I will confess to being one of those who has been lucky enough to really enjoy some aspects of lockdown, however I really worry that we are at risk of sleep walking into a massive skills shortage, putting organisations at risk of failure.
I also get it; this has been far from idyllic for everyone. For some, working at home has meant juggling childcare and home schooling with work commitments, not to mention additional worries over job security and finance. Others though have seen an improvement in wellbeing – ditching the daily battle on public transport, having more time to see loved ones or maybe even taking up a new hobby.
I believe that long term we will settle on a middle ground – a more ‘blended’ workplace – reducing (but not eliminating) office space, lowering numbers on public transport and hopefully stress levels. But hang on, this isn’t new: technology has been taking us down this path for a while; anyone who lives in commuter belt sees station car parks 30% quieter on a Friday as people work from home. COVID has massively accelerated this change though and that means we now need to carefully think through the wider impact on our organisations and our people.
Even before the pandemic we have been drifting towards a skills shortage; the type of skills that help our people thrive – those human skills. These are the skills that help with problem solving, that enable our team members to flourish, that transform innovation into solutions, that help leaders inspire their teams and our people to feel supported.
So, as we prepare for what the workplace of the future will look like, let’s not just think about the ‘tangibles’ – the tech platforms, the new hot-desking and how meetings might work. Let’s really focus on what leadership will need to look like in the new normal, what skills will be needed to thrive (not just survive), and also on how our people will acquire those skills.
Over the last month I have spent time discussing this with senior leaders in both the corporate and education world and 4 common themes have emerged…
- When lockdown initially happened, people turned to those leaders sitting at the top of the tree for clarity on ‘what’s next?’ But the truth is over the last few months, leadership is no longer exclusive to those with a ‘chief’ or ‘senior’ title. In fact, it’s become an every man job. It’s relied on every person throughout our organisations to step up and lead themselves and others; to have the courage and skills to make decisions, rather than stand behind processes and to become leaders who are capable of making steps to drive our businesses forward every single day.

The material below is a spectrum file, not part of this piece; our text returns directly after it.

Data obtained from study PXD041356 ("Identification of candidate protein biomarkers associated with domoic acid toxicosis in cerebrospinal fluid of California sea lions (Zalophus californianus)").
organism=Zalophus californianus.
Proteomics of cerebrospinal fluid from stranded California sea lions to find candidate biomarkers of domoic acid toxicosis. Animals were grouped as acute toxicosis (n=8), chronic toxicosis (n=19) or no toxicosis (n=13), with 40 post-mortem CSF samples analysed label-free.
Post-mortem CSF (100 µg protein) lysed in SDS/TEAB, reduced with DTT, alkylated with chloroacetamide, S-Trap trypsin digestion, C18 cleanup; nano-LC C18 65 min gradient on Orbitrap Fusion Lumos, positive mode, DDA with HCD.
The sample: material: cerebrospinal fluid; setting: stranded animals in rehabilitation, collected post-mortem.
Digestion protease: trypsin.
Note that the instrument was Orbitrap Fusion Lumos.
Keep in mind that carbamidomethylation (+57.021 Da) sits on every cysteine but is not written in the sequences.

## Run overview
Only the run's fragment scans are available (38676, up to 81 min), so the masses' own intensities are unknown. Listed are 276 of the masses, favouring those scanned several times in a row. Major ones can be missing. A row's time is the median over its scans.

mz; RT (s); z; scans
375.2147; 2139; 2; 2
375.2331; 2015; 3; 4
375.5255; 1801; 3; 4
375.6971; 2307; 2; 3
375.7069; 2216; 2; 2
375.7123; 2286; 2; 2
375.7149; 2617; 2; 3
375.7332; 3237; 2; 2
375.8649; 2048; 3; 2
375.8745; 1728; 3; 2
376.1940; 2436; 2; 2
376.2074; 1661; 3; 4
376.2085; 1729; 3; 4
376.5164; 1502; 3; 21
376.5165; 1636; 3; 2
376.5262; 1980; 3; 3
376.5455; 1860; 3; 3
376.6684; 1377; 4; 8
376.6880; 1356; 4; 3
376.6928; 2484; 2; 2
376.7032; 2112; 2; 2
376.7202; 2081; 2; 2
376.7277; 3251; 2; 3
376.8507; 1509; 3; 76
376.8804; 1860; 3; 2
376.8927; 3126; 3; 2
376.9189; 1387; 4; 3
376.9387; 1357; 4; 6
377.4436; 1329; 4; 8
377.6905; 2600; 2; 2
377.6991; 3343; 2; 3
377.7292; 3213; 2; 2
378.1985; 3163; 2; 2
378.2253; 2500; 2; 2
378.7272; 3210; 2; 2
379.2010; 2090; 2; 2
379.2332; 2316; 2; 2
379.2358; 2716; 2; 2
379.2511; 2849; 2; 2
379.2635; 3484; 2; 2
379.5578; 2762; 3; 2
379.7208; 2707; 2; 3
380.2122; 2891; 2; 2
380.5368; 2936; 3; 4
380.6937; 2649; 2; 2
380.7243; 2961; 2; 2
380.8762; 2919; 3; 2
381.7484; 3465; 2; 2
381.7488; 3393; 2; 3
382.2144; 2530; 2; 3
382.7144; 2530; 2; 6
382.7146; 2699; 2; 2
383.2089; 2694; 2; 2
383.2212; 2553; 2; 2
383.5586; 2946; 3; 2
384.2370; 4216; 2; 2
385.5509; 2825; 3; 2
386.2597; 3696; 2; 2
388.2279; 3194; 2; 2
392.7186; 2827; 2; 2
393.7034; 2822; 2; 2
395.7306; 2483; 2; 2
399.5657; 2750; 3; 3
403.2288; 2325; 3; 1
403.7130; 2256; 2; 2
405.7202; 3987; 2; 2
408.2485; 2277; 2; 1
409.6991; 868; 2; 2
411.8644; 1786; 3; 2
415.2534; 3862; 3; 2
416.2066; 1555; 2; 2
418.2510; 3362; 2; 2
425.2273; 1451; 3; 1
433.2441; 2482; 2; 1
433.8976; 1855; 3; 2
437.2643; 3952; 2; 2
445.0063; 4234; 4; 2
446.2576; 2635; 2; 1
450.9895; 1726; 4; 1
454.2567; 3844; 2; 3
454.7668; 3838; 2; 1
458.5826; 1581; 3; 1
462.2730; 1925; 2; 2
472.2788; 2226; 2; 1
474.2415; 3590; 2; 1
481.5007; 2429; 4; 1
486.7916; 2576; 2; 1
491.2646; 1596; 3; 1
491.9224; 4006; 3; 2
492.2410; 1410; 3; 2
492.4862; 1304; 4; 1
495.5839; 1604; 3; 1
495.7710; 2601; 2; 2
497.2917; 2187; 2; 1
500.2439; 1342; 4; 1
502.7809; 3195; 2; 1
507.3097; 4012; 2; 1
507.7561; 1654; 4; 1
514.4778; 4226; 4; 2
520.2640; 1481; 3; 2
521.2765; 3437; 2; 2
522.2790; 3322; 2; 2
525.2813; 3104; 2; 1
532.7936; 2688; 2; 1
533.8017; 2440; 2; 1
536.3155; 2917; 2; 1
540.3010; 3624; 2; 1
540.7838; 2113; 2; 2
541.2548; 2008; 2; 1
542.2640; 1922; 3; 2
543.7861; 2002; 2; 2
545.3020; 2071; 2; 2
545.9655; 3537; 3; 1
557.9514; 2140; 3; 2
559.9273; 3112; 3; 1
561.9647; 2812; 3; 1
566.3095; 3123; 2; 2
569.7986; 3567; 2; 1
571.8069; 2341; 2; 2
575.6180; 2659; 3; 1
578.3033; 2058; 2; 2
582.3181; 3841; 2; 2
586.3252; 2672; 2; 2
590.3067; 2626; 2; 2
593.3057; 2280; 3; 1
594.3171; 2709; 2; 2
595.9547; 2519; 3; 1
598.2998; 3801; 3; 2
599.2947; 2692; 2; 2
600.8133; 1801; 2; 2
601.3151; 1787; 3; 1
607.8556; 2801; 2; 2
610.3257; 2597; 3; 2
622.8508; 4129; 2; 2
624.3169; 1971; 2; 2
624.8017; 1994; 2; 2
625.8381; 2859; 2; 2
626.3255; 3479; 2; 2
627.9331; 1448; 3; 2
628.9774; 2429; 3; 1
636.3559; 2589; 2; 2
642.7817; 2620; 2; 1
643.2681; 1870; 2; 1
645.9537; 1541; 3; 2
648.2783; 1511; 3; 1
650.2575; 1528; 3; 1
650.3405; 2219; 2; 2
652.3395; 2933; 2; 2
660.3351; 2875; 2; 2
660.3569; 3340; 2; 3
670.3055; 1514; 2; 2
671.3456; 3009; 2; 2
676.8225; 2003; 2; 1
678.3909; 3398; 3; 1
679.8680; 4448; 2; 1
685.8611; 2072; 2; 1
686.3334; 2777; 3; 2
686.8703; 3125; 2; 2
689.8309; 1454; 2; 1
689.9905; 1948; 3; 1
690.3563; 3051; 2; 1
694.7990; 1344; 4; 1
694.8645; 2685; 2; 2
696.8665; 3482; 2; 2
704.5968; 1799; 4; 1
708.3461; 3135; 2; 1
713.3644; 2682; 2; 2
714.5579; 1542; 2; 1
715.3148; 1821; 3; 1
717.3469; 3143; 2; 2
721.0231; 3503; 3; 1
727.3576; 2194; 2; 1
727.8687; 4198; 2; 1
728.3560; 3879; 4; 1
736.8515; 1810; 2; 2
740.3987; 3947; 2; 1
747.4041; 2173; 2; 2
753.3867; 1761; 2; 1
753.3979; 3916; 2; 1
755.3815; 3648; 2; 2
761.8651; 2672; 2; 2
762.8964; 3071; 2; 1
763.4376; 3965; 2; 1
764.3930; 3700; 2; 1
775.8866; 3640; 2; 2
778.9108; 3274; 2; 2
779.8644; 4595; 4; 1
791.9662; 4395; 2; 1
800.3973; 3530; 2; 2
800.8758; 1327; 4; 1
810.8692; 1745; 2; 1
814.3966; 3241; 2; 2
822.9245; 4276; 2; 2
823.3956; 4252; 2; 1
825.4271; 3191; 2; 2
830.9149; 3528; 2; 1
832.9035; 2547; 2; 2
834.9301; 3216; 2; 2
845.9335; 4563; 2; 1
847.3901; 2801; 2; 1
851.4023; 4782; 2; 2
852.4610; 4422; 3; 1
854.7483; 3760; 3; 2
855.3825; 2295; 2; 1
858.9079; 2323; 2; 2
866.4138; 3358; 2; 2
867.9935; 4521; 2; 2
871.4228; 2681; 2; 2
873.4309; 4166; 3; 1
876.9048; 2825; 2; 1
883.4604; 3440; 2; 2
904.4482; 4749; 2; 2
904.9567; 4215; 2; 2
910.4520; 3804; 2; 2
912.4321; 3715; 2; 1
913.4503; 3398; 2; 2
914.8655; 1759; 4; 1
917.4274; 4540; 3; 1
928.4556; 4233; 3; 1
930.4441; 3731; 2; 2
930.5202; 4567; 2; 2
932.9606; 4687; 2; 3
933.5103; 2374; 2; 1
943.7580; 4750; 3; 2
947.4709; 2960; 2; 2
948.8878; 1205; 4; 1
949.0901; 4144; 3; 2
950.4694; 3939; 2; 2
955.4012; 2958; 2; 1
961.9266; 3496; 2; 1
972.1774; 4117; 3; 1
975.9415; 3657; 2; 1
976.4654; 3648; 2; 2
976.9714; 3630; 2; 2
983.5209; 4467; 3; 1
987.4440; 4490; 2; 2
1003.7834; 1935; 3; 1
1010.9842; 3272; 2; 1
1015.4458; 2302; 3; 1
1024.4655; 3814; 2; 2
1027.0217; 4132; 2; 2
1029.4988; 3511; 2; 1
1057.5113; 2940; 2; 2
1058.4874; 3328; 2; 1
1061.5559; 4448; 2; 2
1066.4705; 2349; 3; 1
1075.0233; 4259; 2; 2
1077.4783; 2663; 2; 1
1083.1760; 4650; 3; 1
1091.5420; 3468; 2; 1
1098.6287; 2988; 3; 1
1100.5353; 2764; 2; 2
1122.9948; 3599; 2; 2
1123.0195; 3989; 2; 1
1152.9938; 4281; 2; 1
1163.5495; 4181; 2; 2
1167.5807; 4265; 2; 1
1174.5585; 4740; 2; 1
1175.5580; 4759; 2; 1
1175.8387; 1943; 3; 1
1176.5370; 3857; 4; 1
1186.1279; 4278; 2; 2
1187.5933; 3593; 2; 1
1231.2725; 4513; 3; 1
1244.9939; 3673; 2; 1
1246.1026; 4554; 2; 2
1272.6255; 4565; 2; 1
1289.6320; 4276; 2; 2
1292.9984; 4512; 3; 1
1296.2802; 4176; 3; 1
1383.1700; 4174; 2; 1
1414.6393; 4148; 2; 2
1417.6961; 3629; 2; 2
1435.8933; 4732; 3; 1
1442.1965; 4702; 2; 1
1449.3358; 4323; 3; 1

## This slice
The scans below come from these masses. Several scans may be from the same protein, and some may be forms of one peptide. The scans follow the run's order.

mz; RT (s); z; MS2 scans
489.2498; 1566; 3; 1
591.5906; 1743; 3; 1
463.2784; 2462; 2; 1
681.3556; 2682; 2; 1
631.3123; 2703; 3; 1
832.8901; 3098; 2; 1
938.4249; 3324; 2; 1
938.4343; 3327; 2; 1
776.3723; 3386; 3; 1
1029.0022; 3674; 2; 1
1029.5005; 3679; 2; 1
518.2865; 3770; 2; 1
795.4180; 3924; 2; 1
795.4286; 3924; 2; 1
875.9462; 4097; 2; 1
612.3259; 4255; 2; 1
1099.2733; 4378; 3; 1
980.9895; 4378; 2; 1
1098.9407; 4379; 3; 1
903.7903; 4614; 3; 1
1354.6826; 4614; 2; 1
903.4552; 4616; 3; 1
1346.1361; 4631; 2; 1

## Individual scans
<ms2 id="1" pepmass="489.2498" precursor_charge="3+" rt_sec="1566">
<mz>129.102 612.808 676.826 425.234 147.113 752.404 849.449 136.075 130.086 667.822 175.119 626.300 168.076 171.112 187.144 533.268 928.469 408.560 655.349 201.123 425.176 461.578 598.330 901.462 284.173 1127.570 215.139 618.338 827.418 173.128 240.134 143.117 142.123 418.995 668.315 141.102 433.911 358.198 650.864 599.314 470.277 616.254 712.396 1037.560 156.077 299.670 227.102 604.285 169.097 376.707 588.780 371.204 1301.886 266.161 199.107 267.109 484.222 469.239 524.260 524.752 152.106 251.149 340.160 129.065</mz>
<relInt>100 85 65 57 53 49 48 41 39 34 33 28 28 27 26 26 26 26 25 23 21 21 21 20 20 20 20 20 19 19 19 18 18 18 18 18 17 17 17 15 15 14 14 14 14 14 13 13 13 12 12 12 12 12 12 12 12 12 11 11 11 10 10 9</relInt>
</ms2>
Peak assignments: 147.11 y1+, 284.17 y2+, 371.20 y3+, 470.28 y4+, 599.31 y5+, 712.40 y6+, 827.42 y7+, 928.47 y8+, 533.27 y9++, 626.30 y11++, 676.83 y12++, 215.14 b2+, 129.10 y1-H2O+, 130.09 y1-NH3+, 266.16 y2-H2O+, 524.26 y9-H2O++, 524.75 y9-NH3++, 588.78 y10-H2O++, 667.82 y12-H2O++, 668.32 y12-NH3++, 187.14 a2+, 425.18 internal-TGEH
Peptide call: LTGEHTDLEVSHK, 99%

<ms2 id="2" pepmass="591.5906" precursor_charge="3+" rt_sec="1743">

- In a world where we no longer sit next to each other, observe behaviours and overhear conversations our people also need to be far more autonomous and self-led, taking more ownership for asking questions, sharing their thoughts and sometimes just having a go.
- Although there are lots of examples of brilliance, humour and innovation, many of us don’t find these new ways easy – we are having to adjust the way we do daily tasks (at work and at home) as well as cope with massive cultural change. And the truth is even the most motivated and engaged staff are finding it challenging. Finding ways to improve staff motivation, engagement and wellbeing and maintain culture are absolutely critical.
- And importantly, it is probably the least experienced in our teams that will be the most impacted – how do new hires learn from more experienced staff? How will we on-board a new graduate intake? I know that I learnt so much as young wide-eyed new hire in finance, not from the courses I attended and text books I read, but from listening and watching, observing those senior people that seemed to know all the answers.
Therefore this ‘shift’ in leadership and change to our culture needs focus. Both need to be a key part of our future strategies. We also need to recognise that the critical human skills that are needed aren’t just going to appear – they don’t come on Amazon Prime. They can’t just be picked up by osmosis, or learnt by forcing people just to have a go. We need to invest in people’s development. We need to give them the skills to lead themselves, be authentic leaders of others and take care of their wellbeing.
Finally, let’s also recognise that corporates, although ecosystems in themselves, also sit within a much bigger ecosystem of our society. If the workplace of the future requires a greater emphasis on human skills, then let’s put a greater emphasis on these within education – we also have a real opportunity to redesign education places of the future. We know that Gen Z will have longer working lives than any generation before them, and be doing jobs that none of us have even heard of today, so surely we must arm them with the types of human skills that gives them every chance of thriving?
At Ivy House, we put game-changing leadership and life skills at the heart of how we develop every generation. Are you ready to be part of the revolution?